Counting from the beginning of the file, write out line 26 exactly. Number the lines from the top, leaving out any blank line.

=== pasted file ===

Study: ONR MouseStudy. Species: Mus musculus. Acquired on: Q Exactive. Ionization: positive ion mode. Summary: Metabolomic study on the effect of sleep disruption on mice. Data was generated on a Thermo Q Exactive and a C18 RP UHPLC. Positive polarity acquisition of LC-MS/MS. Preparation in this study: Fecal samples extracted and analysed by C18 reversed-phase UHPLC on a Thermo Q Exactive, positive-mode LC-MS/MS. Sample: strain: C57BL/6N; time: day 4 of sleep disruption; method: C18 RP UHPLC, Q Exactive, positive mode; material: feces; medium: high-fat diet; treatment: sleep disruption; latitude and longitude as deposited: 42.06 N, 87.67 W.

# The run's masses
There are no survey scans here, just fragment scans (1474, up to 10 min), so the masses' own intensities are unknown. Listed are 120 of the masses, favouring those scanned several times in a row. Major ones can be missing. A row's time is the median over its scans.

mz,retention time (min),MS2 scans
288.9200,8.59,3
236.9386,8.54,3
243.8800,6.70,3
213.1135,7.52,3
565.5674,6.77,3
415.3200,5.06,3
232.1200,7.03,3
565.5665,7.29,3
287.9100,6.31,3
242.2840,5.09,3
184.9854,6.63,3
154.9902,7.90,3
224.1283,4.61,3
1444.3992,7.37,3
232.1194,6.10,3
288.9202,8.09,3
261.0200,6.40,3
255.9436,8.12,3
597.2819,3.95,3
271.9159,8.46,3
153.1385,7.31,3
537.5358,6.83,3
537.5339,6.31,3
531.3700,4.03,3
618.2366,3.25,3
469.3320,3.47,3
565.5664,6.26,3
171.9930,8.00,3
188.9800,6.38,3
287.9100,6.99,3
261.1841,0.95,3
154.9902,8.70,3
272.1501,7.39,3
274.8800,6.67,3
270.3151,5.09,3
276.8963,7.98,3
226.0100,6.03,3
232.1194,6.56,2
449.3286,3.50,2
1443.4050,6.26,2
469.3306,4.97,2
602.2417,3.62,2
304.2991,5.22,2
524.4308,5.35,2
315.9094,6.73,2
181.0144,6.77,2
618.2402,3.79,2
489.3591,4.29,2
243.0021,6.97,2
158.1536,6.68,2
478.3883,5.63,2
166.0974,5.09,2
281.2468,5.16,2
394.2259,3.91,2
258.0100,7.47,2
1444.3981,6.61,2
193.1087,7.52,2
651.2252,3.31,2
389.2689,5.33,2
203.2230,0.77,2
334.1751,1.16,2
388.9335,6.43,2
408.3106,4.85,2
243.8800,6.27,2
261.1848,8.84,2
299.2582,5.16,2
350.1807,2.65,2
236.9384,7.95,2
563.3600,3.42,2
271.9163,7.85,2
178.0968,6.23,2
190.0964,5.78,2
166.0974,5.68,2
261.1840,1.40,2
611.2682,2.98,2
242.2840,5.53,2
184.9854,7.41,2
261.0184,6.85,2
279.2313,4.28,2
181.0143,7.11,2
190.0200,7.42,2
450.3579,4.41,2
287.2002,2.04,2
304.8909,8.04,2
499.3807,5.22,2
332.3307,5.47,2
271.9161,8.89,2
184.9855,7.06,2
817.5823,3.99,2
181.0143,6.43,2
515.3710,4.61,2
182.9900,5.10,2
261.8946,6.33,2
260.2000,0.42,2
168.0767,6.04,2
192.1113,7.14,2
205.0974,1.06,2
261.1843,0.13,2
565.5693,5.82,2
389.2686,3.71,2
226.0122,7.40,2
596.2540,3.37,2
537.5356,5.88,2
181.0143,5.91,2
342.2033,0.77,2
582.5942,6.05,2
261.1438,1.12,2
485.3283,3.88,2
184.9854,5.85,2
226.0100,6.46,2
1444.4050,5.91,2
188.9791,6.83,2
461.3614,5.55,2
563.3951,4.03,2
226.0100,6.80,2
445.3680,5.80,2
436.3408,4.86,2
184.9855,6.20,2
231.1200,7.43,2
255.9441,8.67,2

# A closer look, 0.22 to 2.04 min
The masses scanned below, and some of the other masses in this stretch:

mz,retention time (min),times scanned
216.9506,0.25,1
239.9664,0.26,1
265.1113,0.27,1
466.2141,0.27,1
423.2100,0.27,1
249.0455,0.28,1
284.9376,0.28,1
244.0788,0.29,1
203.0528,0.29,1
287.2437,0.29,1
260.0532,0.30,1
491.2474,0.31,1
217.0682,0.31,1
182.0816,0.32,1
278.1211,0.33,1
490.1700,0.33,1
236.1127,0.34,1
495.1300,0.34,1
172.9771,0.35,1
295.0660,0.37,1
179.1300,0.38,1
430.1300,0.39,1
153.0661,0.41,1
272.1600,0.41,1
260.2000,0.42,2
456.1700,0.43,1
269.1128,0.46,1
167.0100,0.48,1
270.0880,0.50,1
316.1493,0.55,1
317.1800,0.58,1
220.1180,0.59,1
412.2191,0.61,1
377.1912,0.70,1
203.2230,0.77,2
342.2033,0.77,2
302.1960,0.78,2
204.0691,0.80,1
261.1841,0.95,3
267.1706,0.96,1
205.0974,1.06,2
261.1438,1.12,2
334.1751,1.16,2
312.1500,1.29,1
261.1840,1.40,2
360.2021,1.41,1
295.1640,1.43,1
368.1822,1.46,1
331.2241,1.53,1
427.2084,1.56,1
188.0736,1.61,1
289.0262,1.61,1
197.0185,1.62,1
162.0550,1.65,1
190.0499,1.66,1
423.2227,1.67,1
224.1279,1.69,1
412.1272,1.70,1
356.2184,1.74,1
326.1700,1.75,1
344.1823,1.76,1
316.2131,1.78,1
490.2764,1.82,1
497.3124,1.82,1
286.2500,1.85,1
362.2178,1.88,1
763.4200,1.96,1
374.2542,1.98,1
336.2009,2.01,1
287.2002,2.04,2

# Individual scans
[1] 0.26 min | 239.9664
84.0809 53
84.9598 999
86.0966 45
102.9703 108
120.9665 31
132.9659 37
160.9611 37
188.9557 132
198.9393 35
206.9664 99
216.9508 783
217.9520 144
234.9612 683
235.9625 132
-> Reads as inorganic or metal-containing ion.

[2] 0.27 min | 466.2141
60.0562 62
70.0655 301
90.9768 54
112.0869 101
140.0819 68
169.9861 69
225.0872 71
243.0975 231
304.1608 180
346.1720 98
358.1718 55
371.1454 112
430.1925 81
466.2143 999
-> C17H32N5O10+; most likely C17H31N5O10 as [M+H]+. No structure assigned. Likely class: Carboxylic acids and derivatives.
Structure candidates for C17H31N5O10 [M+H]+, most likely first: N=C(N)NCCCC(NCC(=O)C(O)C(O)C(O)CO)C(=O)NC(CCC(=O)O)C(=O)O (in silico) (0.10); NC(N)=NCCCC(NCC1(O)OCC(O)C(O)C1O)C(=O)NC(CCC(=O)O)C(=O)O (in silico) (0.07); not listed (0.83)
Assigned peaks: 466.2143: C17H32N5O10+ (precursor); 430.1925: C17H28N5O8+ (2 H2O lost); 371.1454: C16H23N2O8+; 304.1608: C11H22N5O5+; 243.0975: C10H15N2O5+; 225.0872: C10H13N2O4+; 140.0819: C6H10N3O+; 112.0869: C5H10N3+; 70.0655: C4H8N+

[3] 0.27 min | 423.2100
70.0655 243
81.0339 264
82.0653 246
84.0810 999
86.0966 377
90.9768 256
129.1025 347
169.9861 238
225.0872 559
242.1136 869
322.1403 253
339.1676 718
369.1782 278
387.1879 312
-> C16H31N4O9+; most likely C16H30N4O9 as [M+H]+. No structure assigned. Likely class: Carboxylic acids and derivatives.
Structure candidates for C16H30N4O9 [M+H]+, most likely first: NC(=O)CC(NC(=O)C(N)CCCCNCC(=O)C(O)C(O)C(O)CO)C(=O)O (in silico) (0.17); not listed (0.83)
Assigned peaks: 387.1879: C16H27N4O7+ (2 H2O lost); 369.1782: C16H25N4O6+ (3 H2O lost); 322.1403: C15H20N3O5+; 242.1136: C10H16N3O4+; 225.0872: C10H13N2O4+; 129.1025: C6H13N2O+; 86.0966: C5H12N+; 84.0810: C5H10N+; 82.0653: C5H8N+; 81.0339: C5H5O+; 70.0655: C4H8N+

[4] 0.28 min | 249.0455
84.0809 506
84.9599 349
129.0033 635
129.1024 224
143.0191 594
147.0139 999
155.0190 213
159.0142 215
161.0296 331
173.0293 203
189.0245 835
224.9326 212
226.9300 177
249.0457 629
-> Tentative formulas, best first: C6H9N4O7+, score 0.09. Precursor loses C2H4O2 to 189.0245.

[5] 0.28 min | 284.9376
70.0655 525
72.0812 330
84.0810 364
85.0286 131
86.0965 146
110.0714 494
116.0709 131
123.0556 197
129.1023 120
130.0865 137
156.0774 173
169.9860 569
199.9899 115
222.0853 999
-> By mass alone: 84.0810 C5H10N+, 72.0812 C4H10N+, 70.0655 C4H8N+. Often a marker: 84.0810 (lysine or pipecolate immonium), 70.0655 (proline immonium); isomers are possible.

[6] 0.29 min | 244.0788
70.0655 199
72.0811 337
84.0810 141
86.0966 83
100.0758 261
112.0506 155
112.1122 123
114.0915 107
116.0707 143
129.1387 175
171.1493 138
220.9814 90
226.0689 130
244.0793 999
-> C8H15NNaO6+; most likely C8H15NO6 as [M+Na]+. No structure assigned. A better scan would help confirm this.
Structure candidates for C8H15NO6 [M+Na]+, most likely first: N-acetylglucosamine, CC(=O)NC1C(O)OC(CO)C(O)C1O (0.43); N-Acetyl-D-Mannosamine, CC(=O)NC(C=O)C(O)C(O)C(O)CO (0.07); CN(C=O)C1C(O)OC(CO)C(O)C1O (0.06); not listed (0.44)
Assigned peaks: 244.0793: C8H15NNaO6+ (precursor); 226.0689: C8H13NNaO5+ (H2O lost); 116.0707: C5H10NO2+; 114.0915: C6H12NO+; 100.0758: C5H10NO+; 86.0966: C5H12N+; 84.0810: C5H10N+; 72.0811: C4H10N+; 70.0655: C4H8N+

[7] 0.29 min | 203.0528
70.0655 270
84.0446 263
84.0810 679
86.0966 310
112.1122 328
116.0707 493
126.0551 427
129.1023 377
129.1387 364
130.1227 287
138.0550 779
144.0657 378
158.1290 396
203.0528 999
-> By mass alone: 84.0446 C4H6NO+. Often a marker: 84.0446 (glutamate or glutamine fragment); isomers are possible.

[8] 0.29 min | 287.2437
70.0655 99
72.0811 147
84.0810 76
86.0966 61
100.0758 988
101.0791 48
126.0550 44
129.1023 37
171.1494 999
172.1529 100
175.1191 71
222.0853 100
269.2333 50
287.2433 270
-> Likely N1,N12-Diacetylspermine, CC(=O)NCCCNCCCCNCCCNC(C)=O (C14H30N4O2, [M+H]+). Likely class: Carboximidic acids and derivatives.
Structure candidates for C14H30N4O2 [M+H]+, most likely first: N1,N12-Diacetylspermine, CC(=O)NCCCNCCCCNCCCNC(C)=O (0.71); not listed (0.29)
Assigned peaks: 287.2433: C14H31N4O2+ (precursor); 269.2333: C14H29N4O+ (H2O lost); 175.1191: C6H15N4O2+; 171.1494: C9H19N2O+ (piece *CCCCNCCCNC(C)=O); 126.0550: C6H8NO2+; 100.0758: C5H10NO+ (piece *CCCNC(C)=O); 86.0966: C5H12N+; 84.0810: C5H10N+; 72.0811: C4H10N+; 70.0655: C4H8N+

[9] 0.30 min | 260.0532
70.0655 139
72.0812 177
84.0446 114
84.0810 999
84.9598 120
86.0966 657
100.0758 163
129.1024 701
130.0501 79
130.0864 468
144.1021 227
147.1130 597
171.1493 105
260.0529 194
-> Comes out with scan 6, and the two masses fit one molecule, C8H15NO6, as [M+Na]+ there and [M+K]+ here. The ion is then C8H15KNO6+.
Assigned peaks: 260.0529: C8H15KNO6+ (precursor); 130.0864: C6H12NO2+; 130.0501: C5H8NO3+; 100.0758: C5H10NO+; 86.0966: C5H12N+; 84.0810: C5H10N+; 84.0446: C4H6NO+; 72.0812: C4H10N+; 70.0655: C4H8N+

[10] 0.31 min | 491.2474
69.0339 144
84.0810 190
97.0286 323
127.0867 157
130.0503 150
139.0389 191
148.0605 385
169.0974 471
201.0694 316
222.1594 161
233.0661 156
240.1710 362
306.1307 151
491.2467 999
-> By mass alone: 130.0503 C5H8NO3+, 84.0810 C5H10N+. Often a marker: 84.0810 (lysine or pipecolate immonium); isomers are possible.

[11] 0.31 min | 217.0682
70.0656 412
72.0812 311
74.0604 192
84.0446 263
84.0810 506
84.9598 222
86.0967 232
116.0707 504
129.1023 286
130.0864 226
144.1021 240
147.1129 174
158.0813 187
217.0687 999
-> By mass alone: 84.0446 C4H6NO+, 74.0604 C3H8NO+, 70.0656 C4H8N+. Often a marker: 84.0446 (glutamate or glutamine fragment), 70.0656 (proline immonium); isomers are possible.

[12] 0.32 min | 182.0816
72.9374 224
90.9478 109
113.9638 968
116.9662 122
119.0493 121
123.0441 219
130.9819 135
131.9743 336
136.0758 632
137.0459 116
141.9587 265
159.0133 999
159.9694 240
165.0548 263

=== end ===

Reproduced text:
537.5358,6.83,3